It’s sad to see the playground bully make their way into the boardroom. The little tyrant who ruined your childhood became your new co-worker or boss. Stealing lunches and name-calling turned to passive-aggressive comments and workplace exclusion. If this behaviour isn’t stopped then those targeted will lose what could have been their livelihood due to someone else’s insolence. As for employers, they may lose not only valuable employees and may be on the receiving end of claims involving harassment, negligent supervision, and infliction of emotional distress. So how do you deal with a workplace bully, if there is one in your work environment? The best place to start is to recognize the telltale signs of workplace bullying and learn the tactics to stop the bully and their behaviour in their tracks.
What is Workplace Bullying?
Canada Safety Council defines workplace violence and bullying as any incident in which a person is abused, threatened, or assaulted in circumstances relating to their work. There are many forms of workplace bullying. Signs of workplace bullying typically include verbal abuse (e.g., hurling passive-aggressive insults, shouting, and swearing), repeatedly being singled out for unjustified criticism or blame, and physical threats/assaults. Psychological harassment (i.e., mind games) and deliberately changing the victim’s tasks or schedule in order to make work difficult for them also constitutes as workplace bullying. All of these forms have the purpose of lowering your self-esteem, making you feel less important and undervalued. A workplace bully would sometimes perform these actions in front of a group of people or customers as a way to further humiliate and belittle the victim.
Bullies come in all shapes and sizes. Statistics state that 72% of workplace bullies are in a position of power, such as a supervisor or a manager. Contrary to popular belief, they don’t go after the “weakest link.” Rather, they tend to go after the capable, competent, and co-operative people that they identify as a “threat.” People who are diligent and hard working serve as a constant reminder of the bullies’ insecurities. The workplace bully retaliates through picking out the victim’s perceived weaknesses. If a victim has a slight speech impediment but is a fantastic worker, the bully will exploit that one tiny flaw in order to feel better about themselves.
Workplace bullying can have many severe effects on the victims. Stress and lowered productivity are just two of the afflictions resulting from workplace bullying. Victims also suffer from lowered self-esteem, anxiety, and high blood pressure from working in an environment where they constantly face degradation from their peers. For the companies that allow this type of behaviour to persist, the effects can cause some serious damage to their business. For employers, the victims will resign from their job and company, resulting in a high turnover rate. Loss of morale and motivation since the bully is more interested in making life for their victim a living hell than making money for the company. The victims are also less likely to share their ideas and concerns due to their fear of attacks from the bully. Lastly, the company will have a hard time hiring quality people, as word will spread that the company has a toxic work environment. Nobody wants to work for a company that is a dysfunctional drama-filled cesspool.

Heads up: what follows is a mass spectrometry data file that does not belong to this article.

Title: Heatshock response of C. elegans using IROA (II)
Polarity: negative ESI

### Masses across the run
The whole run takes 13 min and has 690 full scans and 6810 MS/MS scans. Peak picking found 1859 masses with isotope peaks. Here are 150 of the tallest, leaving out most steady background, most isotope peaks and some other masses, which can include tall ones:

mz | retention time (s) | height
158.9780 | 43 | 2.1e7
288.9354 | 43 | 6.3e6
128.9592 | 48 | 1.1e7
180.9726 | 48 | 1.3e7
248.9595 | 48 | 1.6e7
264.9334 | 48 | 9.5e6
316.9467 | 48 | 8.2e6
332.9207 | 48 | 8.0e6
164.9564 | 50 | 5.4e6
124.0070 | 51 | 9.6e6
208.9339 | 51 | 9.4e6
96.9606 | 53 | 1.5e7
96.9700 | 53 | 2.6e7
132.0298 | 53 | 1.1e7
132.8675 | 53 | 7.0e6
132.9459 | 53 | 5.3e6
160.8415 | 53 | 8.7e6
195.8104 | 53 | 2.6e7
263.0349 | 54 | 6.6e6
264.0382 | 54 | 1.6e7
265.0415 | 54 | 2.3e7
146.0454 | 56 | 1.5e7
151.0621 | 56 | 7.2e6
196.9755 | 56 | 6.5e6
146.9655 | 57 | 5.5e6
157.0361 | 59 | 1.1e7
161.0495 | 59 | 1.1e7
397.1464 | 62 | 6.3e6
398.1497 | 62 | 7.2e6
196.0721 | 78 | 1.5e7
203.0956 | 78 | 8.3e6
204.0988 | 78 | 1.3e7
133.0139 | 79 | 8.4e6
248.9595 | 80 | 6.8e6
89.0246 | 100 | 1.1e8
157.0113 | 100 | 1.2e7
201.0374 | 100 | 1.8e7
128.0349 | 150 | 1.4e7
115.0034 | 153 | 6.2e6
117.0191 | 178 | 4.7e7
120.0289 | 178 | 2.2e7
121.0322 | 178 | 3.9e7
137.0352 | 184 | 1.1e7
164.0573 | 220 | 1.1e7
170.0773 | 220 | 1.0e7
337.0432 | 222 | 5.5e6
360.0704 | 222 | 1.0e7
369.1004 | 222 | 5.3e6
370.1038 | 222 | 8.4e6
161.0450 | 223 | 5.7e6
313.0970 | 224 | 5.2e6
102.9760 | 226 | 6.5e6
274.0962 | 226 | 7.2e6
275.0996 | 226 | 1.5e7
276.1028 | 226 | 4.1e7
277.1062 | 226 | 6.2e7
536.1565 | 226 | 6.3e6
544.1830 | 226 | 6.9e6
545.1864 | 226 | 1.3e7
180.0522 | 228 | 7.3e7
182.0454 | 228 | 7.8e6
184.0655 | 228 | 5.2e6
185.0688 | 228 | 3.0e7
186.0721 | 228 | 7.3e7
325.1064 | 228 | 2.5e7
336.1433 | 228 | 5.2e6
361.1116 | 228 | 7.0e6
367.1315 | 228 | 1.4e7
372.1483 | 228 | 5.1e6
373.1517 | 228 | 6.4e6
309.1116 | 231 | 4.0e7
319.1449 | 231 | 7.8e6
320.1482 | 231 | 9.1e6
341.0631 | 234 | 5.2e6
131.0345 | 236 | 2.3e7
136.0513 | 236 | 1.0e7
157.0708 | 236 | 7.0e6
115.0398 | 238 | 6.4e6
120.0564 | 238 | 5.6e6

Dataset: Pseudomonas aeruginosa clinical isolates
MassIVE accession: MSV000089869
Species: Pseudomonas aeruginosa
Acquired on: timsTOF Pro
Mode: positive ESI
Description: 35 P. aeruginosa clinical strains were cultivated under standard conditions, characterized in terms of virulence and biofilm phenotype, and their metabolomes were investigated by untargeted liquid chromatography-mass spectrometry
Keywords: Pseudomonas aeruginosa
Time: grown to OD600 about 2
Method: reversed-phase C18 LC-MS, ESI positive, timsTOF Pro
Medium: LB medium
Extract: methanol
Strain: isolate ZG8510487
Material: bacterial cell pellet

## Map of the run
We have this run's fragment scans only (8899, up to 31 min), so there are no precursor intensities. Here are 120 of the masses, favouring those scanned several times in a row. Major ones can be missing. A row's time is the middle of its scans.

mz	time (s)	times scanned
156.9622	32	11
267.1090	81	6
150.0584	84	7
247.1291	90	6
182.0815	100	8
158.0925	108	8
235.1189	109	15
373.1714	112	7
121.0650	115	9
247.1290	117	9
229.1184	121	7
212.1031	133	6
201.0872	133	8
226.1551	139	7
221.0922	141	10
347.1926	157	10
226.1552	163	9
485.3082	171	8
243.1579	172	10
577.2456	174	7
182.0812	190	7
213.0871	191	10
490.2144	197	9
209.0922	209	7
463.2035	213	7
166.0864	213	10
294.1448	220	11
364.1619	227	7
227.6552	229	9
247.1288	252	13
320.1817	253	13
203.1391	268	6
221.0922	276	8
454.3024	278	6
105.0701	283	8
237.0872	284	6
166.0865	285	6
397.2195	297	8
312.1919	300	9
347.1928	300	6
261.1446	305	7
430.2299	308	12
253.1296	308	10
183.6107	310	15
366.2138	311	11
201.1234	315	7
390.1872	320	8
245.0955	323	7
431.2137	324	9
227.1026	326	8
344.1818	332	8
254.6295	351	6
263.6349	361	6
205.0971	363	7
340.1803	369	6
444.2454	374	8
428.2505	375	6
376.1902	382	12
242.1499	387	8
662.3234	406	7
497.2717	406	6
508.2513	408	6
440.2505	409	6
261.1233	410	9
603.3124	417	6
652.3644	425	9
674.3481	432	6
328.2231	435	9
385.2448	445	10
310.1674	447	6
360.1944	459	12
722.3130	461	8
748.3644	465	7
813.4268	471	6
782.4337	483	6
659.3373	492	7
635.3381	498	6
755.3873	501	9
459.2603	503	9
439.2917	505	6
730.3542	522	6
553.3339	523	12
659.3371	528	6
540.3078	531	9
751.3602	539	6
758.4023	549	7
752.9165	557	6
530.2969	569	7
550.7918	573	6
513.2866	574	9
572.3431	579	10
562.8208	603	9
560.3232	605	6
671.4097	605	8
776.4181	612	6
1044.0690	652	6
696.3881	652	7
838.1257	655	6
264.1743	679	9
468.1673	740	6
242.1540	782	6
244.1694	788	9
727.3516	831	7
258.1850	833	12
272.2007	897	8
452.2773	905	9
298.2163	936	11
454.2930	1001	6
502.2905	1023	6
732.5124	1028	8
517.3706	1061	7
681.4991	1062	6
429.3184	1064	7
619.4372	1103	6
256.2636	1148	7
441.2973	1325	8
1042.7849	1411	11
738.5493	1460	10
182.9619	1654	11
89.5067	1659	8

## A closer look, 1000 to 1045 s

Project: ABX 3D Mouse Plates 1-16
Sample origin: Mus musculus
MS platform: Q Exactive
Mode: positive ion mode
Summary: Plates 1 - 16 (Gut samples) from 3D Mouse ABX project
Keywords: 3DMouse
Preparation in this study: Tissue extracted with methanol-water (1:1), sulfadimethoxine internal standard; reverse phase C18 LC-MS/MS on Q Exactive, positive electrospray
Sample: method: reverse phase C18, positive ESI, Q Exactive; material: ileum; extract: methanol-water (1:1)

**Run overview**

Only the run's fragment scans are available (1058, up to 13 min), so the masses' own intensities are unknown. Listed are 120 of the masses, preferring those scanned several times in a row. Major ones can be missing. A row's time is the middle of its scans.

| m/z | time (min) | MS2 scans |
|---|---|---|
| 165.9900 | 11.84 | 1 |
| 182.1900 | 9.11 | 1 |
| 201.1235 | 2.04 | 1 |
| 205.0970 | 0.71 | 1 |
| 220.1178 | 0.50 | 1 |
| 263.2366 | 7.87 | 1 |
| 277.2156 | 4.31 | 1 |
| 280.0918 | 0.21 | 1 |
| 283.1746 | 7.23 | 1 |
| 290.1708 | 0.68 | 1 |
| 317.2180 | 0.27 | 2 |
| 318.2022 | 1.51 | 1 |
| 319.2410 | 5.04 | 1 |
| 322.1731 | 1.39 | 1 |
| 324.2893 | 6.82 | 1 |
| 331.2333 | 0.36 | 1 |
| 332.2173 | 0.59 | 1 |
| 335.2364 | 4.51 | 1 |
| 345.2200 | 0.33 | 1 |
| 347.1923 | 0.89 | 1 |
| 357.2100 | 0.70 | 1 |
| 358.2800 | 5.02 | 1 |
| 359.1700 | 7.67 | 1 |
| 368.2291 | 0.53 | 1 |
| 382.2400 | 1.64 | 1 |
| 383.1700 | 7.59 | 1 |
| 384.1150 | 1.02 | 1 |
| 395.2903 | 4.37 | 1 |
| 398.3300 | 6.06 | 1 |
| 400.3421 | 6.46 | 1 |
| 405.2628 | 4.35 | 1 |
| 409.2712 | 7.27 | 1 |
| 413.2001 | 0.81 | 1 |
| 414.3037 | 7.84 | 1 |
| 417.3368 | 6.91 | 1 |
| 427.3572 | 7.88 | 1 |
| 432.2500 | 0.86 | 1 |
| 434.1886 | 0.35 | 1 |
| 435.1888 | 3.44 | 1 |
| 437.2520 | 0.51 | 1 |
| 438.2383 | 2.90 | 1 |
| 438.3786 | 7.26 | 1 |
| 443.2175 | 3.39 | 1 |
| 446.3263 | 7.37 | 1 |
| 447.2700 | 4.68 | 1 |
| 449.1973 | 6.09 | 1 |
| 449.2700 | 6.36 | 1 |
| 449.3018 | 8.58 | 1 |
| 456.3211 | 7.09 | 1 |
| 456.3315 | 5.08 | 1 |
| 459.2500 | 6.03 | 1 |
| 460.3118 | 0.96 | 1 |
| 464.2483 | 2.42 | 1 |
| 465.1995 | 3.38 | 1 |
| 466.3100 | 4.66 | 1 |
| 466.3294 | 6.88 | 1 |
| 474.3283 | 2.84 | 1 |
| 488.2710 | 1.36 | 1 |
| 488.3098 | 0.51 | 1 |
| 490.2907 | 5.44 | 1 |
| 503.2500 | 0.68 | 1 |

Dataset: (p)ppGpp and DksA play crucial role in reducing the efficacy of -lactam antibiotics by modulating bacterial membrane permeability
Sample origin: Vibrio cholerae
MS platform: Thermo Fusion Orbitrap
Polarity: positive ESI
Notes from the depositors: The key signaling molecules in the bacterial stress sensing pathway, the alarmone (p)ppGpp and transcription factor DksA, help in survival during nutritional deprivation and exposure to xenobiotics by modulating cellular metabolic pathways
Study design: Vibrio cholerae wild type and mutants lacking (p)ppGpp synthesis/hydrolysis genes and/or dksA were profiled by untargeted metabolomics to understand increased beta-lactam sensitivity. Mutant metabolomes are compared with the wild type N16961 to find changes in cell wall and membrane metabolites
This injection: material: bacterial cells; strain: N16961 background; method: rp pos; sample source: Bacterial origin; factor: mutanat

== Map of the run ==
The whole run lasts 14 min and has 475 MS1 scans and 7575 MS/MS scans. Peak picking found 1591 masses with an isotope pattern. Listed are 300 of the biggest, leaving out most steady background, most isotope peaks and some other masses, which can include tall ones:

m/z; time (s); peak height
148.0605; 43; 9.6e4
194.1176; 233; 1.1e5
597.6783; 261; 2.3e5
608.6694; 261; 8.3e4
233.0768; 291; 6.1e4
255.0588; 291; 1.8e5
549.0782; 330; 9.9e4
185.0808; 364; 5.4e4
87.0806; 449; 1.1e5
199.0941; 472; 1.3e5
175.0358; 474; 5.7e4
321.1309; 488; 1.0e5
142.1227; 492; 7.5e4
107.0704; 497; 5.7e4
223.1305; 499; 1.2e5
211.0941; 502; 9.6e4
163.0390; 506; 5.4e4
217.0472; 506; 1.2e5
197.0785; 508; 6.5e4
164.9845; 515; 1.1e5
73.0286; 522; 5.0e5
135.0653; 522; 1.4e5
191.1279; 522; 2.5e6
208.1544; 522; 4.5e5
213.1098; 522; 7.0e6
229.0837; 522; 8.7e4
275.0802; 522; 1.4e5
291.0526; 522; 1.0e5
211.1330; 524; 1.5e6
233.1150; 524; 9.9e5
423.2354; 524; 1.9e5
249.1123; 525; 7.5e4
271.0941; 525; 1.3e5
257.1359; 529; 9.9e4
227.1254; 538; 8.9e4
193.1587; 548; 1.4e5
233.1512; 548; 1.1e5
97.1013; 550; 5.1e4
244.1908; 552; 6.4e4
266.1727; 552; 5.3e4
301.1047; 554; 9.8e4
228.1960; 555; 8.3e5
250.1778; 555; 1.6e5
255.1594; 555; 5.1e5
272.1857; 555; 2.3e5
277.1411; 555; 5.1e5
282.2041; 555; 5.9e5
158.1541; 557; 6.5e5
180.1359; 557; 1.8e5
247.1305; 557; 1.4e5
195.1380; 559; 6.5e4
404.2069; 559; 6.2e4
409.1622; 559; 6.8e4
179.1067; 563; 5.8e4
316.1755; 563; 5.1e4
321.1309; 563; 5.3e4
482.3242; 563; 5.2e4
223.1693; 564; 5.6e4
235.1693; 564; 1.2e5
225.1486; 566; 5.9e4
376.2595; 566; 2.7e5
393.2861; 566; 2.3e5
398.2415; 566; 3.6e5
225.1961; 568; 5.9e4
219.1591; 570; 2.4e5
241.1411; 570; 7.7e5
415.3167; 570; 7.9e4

Combating the Bully
So what do you do when you’re on the receiving end of some unwarranted bullying at the office? Do you dumb down your intelligence to that of the bully’s? Keep quiet in the hopes that the bully will leave you alone? Beg for a demotion from your boss? All of those options would only give the bully power over you, resulting in them winning. When the bully wins they’ll continue their behaviour, if not with you then with the next victim that comes along.
A bully takes their strength from silence so speaking up about the issue is necessary. Whether you’re the bystander or the victim yourself, don’t be afraid of contacting upper management or the Human Resources department. Many companies have instilled policies on workplace bullying, from zero tolerance to a formal complaint process. Getting informed of your company’s harassment and violence policy is a great first step in taking down the workplace bully. In addition, companies with good anti-bullying policies usually hold meetings to remind employees what a workplace bully is, how to report it, and the consequences of such behaviour. Prior to the meeting, keep a log of all of the instances and include the actions that you’ve taken to put a stop to the bullying. Bring this documentation to the meeting as evidence that this is happening and that you’re being proactive in restoring workplace harmony. These meetings are a great opportunity to expose the bully in a room full of witnesses and supporters.
Assertiveness is also necessary in taking down the workplace bully. Although it’s easier said than done, confronting the bully and telling them that their actions are disrespectful and unwarranted could end the bad behaviour. Only do this when you feel confident and safe so you can outline your concerns and provide examples in a calm manner. If you’re unsure of how to approach the bully, you might be able to get advice from a third party, be it a former boss, colleague, or someone you trust.
Lastly, pity the bully. It’s not your fault that they can’t set their insecurities and immaturity on the playground. You’re not responsible for the hate that they have for themselves. Keep on being the wonderful worker that you are and leave that overgrown tyrant to suffer with their hang-ups.
We all have the right to a safe workplace that is free from violence, harassment, and bullying. Hopefully this article will help you set in motion the steps towards creating a positive space where everyone is appreciated for their diverse talents.